Beach Boys Followed Musical Trends Instead of Leading Them

I never felt that the Beach Boys were anything close to rock and roll. They were certainly pop music creators. I’ll give them credit for that. Their songs have a lasting quality, and the Wilson family has a vocal styling that will never be repeated. What I can’t give them credit for is any type of originality. They followed the musical scene, never leading the way. Surf music had already come to the fore by the time that Surfin’ Safari was released. In fact, the Beach Boys covered a Dick Dale song on one of their albums, proving that the band broke no new ground. The Beach Boys harmonies were not unlike early “do-wop” groups of the 1950’s. The breakout album Pet Sounds was created in reply to Rubber Soul. Smiley Smile was a second crack at what Pet Sounds failed to do, that is launch the Beach Boys to higher ground. From there, the band was never quite the same.

Wednesday, December 7, 2011

Sports Venues and House Bands

Does anyone remember the house band at the Bradley Center? It was StreetLife, featuring Warren Wiegratz. The band was set in one of the corners of the lower level, and they played during halftime at Bucks games, and during the breaks between the action on the court. They would also be called upon to play the national anthem from time to time. Mr. Wiegratz is a Milwaukee-based jazz musician, and still performs festivals and private parties throughout Wisconsin. His band takes me back to a time when sports venues had house bands.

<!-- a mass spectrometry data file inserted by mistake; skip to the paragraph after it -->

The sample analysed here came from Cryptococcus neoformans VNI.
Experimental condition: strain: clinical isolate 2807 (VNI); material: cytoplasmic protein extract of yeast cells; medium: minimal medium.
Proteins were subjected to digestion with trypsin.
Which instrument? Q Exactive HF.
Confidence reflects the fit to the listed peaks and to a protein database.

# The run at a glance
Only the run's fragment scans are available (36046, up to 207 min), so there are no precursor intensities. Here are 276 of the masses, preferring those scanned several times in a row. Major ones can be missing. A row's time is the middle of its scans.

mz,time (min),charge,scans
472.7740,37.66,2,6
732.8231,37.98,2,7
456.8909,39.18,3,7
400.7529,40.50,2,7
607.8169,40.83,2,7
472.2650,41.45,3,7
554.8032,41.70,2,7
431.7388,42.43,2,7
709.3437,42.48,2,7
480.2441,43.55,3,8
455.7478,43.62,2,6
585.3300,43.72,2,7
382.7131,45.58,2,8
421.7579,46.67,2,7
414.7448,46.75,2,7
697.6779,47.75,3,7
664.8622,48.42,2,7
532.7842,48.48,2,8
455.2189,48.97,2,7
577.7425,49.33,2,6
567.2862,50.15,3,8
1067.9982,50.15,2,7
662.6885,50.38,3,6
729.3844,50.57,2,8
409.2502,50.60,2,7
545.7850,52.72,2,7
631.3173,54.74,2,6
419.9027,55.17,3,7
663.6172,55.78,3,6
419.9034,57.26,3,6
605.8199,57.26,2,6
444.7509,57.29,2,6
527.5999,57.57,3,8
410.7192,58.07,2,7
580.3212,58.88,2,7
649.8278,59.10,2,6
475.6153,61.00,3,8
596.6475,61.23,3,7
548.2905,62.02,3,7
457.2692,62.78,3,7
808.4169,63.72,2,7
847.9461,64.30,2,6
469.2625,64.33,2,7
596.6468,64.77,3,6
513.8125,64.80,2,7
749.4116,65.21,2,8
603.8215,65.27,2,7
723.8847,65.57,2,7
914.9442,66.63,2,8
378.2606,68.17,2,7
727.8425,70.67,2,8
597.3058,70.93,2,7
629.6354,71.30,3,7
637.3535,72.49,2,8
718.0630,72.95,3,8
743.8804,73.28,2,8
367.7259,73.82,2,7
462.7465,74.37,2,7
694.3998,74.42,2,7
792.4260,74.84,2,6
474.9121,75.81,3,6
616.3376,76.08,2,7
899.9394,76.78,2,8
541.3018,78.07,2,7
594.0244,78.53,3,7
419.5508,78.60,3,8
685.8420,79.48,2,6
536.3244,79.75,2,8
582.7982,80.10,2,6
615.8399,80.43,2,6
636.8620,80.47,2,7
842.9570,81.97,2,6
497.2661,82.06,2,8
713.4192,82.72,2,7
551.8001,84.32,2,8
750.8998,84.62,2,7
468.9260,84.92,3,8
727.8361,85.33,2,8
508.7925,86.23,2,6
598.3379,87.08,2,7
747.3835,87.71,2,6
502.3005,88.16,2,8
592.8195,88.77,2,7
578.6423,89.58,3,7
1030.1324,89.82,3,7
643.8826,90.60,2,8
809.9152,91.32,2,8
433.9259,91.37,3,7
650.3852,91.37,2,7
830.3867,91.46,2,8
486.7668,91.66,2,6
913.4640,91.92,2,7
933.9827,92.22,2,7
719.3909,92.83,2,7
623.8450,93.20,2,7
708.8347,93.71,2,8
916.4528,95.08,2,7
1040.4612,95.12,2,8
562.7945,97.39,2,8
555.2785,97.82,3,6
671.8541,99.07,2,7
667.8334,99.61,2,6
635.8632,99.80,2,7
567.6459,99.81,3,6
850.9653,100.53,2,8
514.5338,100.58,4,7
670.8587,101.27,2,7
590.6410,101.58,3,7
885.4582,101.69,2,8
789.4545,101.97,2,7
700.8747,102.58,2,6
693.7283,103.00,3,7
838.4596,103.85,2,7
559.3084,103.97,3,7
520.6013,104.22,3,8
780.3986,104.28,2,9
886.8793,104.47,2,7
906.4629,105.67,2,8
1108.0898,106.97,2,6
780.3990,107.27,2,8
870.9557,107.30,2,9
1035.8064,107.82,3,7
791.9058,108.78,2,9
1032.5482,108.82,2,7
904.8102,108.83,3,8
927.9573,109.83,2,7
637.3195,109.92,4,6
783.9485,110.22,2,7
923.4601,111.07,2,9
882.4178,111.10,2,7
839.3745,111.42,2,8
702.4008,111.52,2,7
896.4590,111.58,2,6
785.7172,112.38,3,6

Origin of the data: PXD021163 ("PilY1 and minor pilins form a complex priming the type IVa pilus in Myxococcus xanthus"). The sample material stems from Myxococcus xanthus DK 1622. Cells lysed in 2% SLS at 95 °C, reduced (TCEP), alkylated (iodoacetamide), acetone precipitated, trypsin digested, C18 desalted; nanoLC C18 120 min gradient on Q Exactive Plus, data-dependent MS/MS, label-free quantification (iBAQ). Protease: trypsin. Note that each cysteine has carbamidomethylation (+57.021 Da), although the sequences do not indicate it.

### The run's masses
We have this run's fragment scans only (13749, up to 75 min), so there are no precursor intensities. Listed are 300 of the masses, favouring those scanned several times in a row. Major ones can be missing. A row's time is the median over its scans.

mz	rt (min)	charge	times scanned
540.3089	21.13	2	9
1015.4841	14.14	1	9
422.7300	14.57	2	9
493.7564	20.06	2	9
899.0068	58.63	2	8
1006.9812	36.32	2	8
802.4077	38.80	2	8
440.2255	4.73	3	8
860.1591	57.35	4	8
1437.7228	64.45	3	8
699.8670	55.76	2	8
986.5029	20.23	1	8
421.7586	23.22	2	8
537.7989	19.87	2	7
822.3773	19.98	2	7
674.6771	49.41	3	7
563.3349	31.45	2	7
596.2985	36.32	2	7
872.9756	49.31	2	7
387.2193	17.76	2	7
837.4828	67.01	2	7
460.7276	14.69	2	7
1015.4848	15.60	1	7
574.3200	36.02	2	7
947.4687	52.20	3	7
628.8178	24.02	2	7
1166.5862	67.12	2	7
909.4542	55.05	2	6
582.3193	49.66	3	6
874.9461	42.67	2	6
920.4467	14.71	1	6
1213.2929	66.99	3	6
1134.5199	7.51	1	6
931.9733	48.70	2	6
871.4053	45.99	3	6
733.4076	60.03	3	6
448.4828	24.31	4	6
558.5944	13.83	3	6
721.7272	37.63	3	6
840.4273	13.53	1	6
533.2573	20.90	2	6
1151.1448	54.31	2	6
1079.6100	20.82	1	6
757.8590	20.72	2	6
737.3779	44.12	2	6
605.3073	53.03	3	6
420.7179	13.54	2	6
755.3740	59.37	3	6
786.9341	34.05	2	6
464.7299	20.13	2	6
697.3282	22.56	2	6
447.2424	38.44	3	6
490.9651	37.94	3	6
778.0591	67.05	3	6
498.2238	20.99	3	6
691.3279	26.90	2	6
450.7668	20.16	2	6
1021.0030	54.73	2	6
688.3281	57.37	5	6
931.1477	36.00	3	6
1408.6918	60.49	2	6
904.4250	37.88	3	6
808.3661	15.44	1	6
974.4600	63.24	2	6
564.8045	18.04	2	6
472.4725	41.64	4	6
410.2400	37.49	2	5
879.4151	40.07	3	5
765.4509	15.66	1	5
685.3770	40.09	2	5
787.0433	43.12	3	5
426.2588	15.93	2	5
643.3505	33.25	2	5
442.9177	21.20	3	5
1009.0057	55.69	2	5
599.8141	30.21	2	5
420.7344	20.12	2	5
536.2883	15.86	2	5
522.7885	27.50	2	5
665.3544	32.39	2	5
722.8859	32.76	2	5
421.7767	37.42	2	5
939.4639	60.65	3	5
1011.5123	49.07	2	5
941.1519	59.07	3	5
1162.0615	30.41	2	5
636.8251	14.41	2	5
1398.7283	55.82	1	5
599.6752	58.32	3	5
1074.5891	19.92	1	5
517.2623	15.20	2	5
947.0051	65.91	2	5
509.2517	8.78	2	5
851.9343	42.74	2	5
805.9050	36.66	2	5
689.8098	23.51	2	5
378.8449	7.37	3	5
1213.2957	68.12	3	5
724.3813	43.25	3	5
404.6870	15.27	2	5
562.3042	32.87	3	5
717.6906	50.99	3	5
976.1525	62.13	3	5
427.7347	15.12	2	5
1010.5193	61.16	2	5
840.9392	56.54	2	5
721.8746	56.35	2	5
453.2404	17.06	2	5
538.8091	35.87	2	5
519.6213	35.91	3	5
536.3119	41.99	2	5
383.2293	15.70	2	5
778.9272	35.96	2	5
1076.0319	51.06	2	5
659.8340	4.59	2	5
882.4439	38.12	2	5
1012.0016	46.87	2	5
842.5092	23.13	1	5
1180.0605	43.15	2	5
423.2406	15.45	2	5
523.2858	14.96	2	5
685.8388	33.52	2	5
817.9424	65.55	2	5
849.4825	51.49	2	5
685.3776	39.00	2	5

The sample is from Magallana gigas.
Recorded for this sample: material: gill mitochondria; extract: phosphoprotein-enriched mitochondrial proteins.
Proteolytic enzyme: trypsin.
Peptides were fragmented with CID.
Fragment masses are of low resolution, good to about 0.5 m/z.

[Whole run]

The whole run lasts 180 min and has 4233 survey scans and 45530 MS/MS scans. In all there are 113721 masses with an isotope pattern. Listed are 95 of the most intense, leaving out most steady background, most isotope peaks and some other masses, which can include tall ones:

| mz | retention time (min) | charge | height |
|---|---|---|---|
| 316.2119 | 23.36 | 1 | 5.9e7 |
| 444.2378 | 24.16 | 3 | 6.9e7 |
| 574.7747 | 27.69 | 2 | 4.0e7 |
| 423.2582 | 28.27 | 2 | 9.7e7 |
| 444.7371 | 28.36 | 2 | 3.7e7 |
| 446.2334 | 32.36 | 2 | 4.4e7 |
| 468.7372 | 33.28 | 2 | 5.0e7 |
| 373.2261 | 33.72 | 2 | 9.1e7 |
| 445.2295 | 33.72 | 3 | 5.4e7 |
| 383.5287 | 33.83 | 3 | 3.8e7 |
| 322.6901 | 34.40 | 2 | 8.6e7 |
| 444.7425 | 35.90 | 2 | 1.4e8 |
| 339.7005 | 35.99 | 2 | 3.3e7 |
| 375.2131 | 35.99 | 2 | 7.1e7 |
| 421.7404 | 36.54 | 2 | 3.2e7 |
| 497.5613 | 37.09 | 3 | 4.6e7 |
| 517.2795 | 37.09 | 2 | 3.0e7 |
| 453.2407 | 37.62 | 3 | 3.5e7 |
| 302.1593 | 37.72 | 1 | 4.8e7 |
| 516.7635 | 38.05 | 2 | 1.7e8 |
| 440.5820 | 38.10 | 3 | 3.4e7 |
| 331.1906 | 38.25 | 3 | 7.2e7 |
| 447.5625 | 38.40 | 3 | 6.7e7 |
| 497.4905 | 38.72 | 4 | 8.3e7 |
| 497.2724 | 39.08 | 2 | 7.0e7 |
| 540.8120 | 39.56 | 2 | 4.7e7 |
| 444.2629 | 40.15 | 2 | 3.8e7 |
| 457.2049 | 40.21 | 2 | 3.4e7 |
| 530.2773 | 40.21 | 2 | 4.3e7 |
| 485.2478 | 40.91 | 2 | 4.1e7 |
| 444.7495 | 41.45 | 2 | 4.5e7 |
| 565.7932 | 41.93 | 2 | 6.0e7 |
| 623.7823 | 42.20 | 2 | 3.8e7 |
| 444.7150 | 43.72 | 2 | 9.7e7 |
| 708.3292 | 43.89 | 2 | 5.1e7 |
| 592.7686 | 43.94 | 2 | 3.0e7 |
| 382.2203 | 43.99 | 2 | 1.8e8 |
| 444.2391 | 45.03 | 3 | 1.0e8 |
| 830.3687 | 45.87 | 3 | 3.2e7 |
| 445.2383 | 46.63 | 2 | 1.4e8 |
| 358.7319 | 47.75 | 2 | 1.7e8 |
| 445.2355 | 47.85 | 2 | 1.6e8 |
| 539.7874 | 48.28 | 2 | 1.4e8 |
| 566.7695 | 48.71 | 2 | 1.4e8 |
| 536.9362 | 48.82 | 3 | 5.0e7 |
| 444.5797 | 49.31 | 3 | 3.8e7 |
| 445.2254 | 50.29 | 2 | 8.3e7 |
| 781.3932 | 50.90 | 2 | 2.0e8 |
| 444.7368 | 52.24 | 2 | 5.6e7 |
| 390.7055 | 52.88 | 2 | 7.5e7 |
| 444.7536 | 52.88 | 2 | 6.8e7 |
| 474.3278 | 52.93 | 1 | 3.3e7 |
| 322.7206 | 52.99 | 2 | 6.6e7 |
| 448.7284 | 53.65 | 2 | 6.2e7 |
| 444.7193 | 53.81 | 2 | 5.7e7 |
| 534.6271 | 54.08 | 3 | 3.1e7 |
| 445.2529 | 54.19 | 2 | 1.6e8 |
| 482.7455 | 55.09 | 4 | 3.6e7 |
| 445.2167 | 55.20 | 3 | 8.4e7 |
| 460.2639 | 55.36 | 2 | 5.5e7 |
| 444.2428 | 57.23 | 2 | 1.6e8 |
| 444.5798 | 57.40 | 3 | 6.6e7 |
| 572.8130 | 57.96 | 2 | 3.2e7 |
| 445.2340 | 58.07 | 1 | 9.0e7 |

The Green Bay Packers had a house band at Lambeau Field through the 1995 season. They would be the bumper music for kickoffs, and at times the brass section would squeeze out a tune during time outs. The musicians that made up the band were all very talented. You had to be, if you were going to tough it out in the cold and snow.

Badgers Marching Band at Camp Randall

When you head to Camp Randall Stadium, it's none other than the Badgers Marching band that will entertain you. It's unfair to call them a "house band." They are one of the best marching bands in the country, performing in parades and stadiums throughout the United States. The Fifth Quarter is when they get their chance to shine. It comes right after Badgers home games, and many fans stick around for the performance.
As time marches on, it seems like house bands are disappearing. Stadiums need more than a dixieland or jazz ensemble to keep fans excited. Sports fans expect to be blown away by more than the sites and sounds of the game on the field. Tucking a band in the corner of a venue just doesn't get the crowd fired up. There may always be a place for a marching band, but house bands at sports stadiums have probably seen their best days pass them by.